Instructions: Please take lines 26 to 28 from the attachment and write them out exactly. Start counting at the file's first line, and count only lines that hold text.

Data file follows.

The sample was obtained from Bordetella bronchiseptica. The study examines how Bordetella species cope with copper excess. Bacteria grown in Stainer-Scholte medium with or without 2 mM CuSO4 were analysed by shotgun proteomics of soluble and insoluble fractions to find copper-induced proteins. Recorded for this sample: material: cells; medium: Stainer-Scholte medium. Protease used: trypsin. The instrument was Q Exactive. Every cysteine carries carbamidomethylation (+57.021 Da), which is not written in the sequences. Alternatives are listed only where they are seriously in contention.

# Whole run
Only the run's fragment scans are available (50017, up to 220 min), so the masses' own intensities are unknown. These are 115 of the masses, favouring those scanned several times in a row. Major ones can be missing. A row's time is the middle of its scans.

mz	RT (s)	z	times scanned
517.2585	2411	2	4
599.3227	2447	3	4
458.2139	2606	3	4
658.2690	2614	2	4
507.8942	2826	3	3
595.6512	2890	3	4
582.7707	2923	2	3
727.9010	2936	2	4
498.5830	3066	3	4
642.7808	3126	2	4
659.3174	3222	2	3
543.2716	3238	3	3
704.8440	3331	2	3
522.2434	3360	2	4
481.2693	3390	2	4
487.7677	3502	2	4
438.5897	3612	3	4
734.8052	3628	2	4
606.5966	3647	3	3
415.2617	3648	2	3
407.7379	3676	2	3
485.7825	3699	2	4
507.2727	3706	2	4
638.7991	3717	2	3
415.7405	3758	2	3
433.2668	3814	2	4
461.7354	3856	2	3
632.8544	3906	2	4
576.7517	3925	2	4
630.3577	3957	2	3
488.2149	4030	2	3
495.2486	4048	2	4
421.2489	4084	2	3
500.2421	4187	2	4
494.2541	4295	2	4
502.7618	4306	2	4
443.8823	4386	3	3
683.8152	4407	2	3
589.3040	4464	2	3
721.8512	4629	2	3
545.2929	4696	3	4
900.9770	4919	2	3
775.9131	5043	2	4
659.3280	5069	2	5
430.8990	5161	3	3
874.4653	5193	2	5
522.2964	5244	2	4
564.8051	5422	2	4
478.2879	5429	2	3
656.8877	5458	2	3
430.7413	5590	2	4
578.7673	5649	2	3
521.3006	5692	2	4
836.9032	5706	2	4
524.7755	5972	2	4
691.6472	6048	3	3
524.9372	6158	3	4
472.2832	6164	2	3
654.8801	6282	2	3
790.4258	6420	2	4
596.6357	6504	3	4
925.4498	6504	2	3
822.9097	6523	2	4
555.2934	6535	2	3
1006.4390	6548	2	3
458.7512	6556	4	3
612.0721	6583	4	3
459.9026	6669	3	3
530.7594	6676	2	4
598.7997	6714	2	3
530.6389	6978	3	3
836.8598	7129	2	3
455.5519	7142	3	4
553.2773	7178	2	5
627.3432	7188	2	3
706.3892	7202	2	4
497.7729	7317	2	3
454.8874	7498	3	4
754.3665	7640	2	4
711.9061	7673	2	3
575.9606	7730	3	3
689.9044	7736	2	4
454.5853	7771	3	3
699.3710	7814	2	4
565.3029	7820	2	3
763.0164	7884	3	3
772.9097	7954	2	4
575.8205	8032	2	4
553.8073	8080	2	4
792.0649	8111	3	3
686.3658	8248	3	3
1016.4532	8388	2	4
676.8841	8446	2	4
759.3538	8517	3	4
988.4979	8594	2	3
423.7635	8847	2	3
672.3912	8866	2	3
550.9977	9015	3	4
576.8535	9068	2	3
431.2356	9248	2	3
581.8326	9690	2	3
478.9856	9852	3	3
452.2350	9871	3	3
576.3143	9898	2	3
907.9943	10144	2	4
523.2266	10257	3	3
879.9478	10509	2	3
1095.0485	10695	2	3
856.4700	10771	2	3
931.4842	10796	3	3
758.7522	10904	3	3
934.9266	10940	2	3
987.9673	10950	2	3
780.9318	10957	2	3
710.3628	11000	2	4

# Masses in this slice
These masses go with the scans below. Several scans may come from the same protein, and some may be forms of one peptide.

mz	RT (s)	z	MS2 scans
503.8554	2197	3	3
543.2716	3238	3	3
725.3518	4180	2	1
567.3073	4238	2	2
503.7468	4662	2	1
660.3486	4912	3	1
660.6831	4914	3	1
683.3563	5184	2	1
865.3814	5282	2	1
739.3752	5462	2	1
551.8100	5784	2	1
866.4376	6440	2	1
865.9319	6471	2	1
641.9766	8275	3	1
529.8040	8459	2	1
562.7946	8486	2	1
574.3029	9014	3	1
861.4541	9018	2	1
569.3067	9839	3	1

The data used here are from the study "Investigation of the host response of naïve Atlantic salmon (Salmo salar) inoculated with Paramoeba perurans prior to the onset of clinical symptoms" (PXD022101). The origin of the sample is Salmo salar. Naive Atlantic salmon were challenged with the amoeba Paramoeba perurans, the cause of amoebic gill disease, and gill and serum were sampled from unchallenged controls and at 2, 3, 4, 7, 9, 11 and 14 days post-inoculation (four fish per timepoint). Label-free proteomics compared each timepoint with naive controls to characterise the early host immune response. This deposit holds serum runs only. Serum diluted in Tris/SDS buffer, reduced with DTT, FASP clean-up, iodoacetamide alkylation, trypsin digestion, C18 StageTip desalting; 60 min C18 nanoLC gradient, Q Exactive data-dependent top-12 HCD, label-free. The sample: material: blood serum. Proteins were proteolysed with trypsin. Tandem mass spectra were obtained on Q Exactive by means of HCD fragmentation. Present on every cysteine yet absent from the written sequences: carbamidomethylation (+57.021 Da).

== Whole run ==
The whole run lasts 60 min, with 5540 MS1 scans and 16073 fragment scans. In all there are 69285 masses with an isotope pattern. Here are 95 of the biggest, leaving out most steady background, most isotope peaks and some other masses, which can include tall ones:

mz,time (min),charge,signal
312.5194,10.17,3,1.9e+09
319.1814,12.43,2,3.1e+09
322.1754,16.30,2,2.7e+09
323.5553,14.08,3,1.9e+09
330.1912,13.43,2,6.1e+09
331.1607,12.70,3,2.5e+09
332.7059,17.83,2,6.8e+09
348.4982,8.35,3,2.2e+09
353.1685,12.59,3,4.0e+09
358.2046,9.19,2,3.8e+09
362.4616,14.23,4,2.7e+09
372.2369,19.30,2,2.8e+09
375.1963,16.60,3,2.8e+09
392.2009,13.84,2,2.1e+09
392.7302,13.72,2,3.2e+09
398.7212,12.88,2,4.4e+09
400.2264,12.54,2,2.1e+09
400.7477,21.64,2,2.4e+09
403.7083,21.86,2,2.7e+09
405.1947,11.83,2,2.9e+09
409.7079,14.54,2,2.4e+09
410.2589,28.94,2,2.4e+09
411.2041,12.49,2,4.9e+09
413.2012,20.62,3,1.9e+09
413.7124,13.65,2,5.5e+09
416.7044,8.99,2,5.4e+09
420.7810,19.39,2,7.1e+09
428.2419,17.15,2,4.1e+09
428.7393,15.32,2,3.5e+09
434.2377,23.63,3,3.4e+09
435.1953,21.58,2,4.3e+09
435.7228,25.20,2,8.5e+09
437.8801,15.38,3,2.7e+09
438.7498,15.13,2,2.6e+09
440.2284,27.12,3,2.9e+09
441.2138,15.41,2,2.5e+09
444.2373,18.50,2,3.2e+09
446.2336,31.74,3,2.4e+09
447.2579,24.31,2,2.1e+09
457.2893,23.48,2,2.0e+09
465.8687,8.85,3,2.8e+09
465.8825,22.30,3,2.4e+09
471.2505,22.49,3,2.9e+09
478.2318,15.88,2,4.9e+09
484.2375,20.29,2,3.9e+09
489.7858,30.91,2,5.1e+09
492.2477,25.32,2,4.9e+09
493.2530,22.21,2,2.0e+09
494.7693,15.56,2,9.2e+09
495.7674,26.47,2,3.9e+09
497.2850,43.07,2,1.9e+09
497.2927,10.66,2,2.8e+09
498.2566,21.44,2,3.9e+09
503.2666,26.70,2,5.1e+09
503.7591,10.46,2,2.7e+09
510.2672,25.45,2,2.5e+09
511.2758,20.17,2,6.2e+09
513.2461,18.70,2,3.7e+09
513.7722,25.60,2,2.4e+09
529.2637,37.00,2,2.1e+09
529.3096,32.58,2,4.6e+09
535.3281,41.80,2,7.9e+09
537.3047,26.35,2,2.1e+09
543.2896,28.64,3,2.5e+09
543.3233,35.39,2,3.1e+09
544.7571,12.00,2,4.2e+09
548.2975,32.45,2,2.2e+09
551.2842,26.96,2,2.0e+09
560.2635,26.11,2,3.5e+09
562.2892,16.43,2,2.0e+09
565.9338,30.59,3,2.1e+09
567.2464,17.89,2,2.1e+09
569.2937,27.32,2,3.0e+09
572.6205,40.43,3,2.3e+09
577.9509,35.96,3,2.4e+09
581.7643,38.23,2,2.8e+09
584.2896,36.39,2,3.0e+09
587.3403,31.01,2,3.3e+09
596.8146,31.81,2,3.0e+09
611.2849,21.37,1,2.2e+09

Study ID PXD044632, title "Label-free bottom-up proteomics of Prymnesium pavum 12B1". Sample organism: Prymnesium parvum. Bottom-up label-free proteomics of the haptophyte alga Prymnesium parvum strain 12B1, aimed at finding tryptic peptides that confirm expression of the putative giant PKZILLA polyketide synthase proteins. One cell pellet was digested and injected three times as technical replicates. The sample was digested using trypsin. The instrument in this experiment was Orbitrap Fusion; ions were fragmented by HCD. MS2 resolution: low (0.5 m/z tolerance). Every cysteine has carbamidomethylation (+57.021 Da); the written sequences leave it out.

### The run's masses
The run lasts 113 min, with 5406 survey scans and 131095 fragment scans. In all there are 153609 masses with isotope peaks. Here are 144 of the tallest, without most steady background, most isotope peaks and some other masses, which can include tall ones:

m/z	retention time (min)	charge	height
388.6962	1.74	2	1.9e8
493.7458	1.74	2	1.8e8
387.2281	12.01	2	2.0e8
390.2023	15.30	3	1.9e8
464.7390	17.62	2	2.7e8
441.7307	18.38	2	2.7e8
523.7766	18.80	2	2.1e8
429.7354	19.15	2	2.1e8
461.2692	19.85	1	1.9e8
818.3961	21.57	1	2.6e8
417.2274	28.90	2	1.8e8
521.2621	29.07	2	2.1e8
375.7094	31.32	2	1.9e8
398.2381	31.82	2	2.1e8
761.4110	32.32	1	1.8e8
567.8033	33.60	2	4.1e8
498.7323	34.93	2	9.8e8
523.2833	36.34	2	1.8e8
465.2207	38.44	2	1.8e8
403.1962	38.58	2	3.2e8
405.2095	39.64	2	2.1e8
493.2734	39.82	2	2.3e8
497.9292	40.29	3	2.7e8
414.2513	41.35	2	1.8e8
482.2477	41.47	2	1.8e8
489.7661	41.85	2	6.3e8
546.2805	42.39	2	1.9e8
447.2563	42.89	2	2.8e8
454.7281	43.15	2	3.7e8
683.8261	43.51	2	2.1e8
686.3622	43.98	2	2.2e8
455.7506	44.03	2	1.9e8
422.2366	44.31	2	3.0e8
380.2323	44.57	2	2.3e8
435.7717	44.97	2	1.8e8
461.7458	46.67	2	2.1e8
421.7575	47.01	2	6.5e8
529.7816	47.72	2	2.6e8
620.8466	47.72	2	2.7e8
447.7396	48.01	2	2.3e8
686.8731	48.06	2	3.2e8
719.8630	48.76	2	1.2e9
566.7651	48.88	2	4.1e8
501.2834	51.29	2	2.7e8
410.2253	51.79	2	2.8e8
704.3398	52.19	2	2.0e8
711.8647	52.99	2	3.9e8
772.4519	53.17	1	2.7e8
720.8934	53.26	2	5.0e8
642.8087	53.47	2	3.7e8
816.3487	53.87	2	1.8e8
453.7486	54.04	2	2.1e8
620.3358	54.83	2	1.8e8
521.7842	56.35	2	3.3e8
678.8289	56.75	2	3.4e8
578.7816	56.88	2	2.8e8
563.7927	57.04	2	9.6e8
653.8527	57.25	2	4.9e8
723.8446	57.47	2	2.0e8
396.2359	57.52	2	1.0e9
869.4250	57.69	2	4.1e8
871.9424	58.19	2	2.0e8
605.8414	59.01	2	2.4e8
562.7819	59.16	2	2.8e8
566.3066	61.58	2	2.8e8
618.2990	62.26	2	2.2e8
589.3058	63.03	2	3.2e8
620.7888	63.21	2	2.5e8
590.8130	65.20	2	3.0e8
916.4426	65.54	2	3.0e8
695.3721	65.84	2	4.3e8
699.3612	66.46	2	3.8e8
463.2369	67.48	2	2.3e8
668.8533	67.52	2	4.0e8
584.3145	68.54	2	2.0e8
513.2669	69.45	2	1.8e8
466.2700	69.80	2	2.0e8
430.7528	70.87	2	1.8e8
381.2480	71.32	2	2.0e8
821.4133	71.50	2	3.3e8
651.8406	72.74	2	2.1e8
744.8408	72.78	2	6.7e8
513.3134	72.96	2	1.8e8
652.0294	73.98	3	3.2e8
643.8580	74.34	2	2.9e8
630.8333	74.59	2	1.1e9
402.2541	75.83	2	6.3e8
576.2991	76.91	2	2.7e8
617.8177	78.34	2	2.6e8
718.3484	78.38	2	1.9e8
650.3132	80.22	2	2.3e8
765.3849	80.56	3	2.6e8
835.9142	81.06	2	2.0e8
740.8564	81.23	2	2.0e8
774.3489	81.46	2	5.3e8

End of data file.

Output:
485.7825	3699	2	4
507.2727	3706	2	4
638.7991	3717	2	3